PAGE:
So she did keep cantering. And she kept doing the up and down thing. But she added a nice bonus of putting her head between her knees (recall that my reins were just flapping around in the breeze). 

It wasn't a huge buck by any measure, but it was more than enough to unseat me. I landed on my ass facing her with the reins still in my hands. And I was livid. 

I think she realized that it was a bad move on her part. I got back on, and PICKED UP my reins, and rode her around some more without another single hiccup. 

She needed work, but I knew that this horse would help me reach my goals. And amazingly, the owner was cool with it all. Two years later and the owner is back in the country, and I'm still working on it with Isabel.  

14 comments:

  1. Very cool! It is always interesting when they just sort of "fall into your lap". Looking forward to more adventures with you and the arabian pony!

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    1. thanks for reading! Izzy really did appear out of nowhere - but it's been an amazing two years, with a lot more on the horizon. stay posted for more!!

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  2. Nice to find your blog! Sounds like the two of you have a nice story.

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    1. thanks! i enjoy following your progress with Chester too :)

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  3. It's so cool to read more about how you found Izzy! I don't know a lot of people that would lease a horse that just bucked them off LOL! You go girl!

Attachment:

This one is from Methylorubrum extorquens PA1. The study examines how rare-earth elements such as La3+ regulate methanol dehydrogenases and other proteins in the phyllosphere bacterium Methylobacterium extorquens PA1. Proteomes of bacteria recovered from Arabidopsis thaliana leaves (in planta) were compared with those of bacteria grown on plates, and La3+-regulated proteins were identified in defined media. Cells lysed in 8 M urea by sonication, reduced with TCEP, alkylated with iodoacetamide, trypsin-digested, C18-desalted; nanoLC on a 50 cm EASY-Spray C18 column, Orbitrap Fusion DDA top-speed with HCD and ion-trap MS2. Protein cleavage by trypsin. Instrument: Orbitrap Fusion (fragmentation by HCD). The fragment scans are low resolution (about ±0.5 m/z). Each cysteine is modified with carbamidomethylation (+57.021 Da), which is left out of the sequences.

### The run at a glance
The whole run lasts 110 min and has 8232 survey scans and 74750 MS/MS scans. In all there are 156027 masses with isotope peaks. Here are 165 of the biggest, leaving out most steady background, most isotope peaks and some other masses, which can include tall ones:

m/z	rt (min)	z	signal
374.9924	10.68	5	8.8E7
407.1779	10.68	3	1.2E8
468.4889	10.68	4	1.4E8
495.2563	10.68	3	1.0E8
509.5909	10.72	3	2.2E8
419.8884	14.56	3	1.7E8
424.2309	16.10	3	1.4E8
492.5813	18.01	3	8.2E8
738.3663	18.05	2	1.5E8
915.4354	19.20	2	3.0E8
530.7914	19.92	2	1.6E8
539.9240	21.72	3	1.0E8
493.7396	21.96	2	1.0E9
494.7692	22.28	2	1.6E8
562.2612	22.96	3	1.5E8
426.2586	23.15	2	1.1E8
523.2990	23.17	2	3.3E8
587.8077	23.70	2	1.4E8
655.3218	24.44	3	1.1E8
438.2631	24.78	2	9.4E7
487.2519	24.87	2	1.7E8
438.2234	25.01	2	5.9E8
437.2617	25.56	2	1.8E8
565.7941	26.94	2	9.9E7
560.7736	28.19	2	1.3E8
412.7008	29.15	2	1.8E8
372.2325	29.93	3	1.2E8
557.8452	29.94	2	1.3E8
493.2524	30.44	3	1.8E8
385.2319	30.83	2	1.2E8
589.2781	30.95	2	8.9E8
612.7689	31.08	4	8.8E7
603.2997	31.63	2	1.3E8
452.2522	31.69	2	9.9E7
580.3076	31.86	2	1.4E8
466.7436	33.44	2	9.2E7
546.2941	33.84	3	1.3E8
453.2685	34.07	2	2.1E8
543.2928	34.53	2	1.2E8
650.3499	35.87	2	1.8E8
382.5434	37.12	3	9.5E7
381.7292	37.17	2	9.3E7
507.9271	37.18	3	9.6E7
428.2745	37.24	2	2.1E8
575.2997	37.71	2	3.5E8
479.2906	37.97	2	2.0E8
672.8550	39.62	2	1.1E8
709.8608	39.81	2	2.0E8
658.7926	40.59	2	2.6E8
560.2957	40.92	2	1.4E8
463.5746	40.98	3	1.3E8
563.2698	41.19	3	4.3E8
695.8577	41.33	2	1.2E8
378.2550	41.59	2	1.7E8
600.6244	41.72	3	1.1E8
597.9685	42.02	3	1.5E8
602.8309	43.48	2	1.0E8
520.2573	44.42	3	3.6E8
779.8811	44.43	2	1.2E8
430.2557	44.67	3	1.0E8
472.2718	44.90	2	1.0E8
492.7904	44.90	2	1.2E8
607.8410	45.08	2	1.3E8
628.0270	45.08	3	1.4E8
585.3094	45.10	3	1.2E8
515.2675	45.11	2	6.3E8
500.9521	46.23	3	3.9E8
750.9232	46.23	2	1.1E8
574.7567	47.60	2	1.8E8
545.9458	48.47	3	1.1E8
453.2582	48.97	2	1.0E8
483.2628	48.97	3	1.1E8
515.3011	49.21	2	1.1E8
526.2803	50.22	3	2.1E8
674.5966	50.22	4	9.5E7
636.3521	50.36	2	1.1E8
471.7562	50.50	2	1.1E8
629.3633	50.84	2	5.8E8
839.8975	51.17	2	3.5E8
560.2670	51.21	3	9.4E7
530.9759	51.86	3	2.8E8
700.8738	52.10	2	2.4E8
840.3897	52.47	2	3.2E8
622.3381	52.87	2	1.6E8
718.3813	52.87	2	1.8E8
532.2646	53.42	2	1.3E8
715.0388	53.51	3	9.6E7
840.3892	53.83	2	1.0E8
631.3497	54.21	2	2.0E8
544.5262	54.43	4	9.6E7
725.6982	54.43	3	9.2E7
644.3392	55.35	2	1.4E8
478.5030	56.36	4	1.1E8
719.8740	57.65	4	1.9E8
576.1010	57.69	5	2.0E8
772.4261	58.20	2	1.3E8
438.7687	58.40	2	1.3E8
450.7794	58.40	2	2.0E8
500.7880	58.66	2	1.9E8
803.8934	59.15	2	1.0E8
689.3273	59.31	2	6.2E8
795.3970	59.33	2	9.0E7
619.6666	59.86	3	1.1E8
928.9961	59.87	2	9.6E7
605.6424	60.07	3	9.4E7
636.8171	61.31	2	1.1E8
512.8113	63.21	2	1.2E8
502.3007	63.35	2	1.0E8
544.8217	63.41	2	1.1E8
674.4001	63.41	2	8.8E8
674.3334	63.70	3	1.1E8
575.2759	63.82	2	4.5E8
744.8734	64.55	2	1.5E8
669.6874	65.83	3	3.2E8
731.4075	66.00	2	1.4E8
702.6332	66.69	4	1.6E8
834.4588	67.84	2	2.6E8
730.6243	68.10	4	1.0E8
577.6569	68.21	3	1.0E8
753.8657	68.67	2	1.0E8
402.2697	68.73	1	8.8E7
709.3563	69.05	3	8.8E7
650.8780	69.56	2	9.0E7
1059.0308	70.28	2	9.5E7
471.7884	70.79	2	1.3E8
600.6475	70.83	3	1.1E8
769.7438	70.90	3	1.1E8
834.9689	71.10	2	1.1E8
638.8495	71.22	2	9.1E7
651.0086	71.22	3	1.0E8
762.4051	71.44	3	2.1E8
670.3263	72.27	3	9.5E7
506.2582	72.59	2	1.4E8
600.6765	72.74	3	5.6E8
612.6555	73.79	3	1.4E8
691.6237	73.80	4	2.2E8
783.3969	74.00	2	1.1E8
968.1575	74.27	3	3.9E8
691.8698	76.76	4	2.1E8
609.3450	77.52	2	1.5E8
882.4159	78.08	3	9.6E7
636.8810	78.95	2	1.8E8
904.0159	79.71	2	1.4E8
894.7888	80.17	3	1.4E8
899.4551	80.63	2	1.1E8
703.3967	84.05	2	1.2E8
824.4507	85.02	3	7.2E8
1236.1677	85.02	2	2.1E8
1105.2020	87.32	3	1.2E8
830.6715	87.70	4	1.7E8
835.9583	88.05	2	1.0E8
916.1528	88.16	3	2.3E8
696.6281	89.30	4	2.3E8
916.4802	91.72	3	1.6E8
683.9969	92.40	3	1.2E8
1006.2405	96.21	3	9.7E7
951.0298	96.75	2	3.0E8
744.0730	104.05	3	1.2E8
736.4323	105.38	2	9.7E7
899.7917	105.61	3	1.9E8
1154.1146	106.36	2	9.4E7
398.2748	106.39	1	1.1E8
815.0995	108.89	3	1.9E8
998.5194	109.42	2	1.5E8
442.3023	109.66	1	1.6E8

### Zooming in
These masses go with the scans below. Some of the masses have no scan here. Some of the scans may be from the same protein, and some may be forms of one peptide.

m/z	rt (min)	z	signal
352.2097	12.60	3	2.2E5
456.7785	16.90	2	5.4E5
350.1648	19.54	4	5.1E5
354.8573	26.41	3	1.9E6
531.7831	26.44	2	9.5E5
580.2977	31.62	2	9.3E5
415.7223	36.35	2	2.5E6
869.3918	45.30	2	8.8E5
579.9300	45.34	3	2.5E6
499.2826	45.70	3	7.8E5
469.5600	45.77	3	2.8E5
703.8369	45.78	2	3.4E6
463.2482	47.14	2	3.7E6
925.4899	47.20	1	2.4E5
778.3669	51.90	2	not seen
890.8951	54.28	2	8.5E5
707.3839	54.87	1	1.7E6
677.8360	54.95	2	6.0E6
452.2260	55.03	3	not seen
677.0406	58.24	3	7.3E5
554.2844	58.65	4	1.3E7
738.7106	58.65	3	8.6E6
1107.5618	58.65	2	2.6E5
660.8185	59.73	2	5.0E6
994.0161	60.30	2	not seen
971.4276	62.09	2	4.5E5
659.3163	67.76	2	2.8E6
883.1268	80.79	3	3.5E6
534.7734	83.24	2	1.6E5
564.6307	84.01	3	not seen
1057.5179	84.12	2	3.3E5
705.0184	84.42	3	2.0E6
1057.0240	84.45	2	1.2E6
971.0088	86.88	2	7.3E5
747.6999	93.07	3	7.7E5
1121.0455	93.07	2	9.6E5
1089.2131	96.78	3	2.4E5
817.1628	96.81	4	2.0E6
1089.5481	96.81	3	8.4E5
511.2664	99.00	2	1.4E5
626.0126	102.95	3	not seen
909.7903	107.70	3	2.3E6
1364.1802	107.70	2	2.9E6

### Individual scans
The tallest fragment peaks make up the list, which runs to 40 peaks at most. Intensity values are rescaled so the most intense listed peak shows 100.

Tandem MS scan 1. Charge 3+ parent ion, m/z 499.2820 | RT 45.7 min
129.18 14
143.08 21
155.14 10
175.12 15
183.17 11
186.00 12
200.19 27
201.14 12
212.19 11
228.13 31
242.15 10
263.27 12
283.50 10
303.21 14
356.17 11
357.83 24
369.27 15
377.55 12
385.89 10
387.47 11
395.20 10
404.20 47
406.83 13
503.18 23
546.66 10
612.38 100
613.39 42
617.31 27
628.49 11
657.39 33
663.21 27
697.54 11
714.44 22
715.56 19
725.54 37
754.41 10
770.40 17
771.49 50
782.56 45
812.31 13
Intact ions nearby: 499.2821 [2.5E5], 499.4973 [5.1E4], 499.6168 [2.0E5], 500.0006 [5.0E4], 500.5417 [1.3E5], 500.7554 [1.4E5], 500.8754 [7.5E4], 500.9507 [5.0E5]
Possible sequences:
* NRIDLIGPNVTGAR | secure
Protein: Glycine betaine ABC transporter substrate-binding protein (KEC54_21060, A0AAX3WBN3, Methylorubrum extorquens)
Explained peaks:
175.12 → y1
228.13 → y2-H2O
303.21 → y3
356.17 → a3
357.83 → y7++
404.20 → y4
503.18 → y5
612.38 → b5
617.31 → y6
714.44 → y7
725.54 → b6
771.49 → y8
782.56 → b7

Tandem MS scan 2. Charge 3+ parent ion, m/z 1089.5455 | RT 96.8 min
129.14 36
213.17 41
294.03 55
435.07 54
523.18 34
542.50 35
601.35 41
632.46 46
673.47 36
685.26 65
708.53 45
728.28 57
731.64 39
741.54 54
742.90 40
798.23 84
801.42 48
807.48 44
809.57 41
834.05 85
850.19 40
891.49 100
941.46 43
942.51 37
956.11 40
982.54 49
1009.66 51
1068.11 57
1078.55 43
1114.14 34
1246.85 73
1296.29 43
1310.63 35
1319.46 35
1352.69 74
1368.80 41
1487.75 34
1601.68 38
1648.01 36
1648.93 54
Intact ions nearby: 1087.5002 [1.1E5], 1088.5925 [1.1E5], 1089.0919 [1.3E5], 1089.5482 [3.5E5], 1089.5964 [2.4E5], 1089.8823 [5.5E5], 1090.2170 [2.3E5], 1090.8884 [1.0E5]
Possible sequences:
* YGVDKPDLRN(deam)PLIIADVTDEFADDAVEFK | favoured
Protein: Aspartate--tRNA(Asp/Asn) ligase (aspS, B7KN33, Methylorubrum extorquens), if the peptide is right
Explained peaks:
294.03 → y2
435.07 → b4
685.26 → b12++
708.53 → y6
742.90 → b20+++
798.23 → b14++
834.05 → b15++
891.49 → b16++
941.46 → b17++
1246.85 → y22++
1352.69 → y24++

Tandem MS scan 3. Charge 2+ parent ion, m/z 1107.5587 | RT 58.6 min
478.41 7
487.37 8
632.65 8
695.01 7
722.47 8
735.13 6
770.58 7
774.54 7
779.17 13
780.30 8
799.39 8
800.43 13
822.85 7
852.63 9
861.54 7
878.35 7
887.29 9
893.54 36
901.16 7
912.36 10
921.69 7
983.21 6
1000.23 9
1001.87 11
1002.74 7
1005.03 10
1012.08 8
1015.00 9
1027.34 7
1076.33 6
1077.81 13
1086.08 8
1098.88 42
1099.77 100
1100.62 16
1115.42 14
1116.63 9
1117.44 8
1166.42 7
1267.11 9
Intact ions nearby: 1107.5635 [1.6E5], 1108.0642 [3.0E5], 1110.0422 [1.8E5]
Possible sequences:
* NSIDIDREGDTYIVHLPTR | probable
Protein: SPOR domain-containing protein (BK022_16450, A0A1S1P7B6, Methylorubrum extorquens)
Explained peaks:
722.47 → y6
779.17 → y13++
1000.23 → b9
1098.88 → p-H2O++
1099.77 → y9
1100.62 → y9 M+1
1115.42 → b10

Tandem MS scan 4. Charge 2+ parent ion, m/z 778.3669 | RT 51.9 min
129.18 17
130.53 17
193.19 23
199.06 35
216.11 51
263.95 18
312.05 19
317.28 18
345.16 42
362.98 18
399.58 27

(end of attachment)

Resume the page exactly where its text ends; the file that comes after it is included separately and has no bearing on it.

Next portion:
Maybe the up and down thing is what Chrome is doing? How long did it take before she stopped doing it? I've often wondered if it's because of his stifles. :\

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    1. isabel stopped doing the up and down thing pretty much immediately, bc it was 100% a case of 'i dont wanna and you cant make me.' once i picked up my reins and put my leg on, she understood that i meant business. granted, she's not green like Chrome - so working through resistance with him might take longer (and require more patience) before he understands that sometimes he has to to work even when he doesn't feel like it.

      obviously exploring physical and/or saddle fit issues with Chrome is never a bad idea, tho he seems awful young for stifle problems. in any case, good luck!!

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    2. He has locking stifles. It's only a problem when he's doing nothing or doing too much. I think it's due to his conformation and lack of muscle. That's why I'm trying to ride more consistently. We will keep working away at it. :-) :-)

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    3. oh no! i didn't realize that, poor guy :( my knowledge of stifle issues is pretty limited, tho i've heard similar things about 'lack of muscle' and needing more fitness to help them out.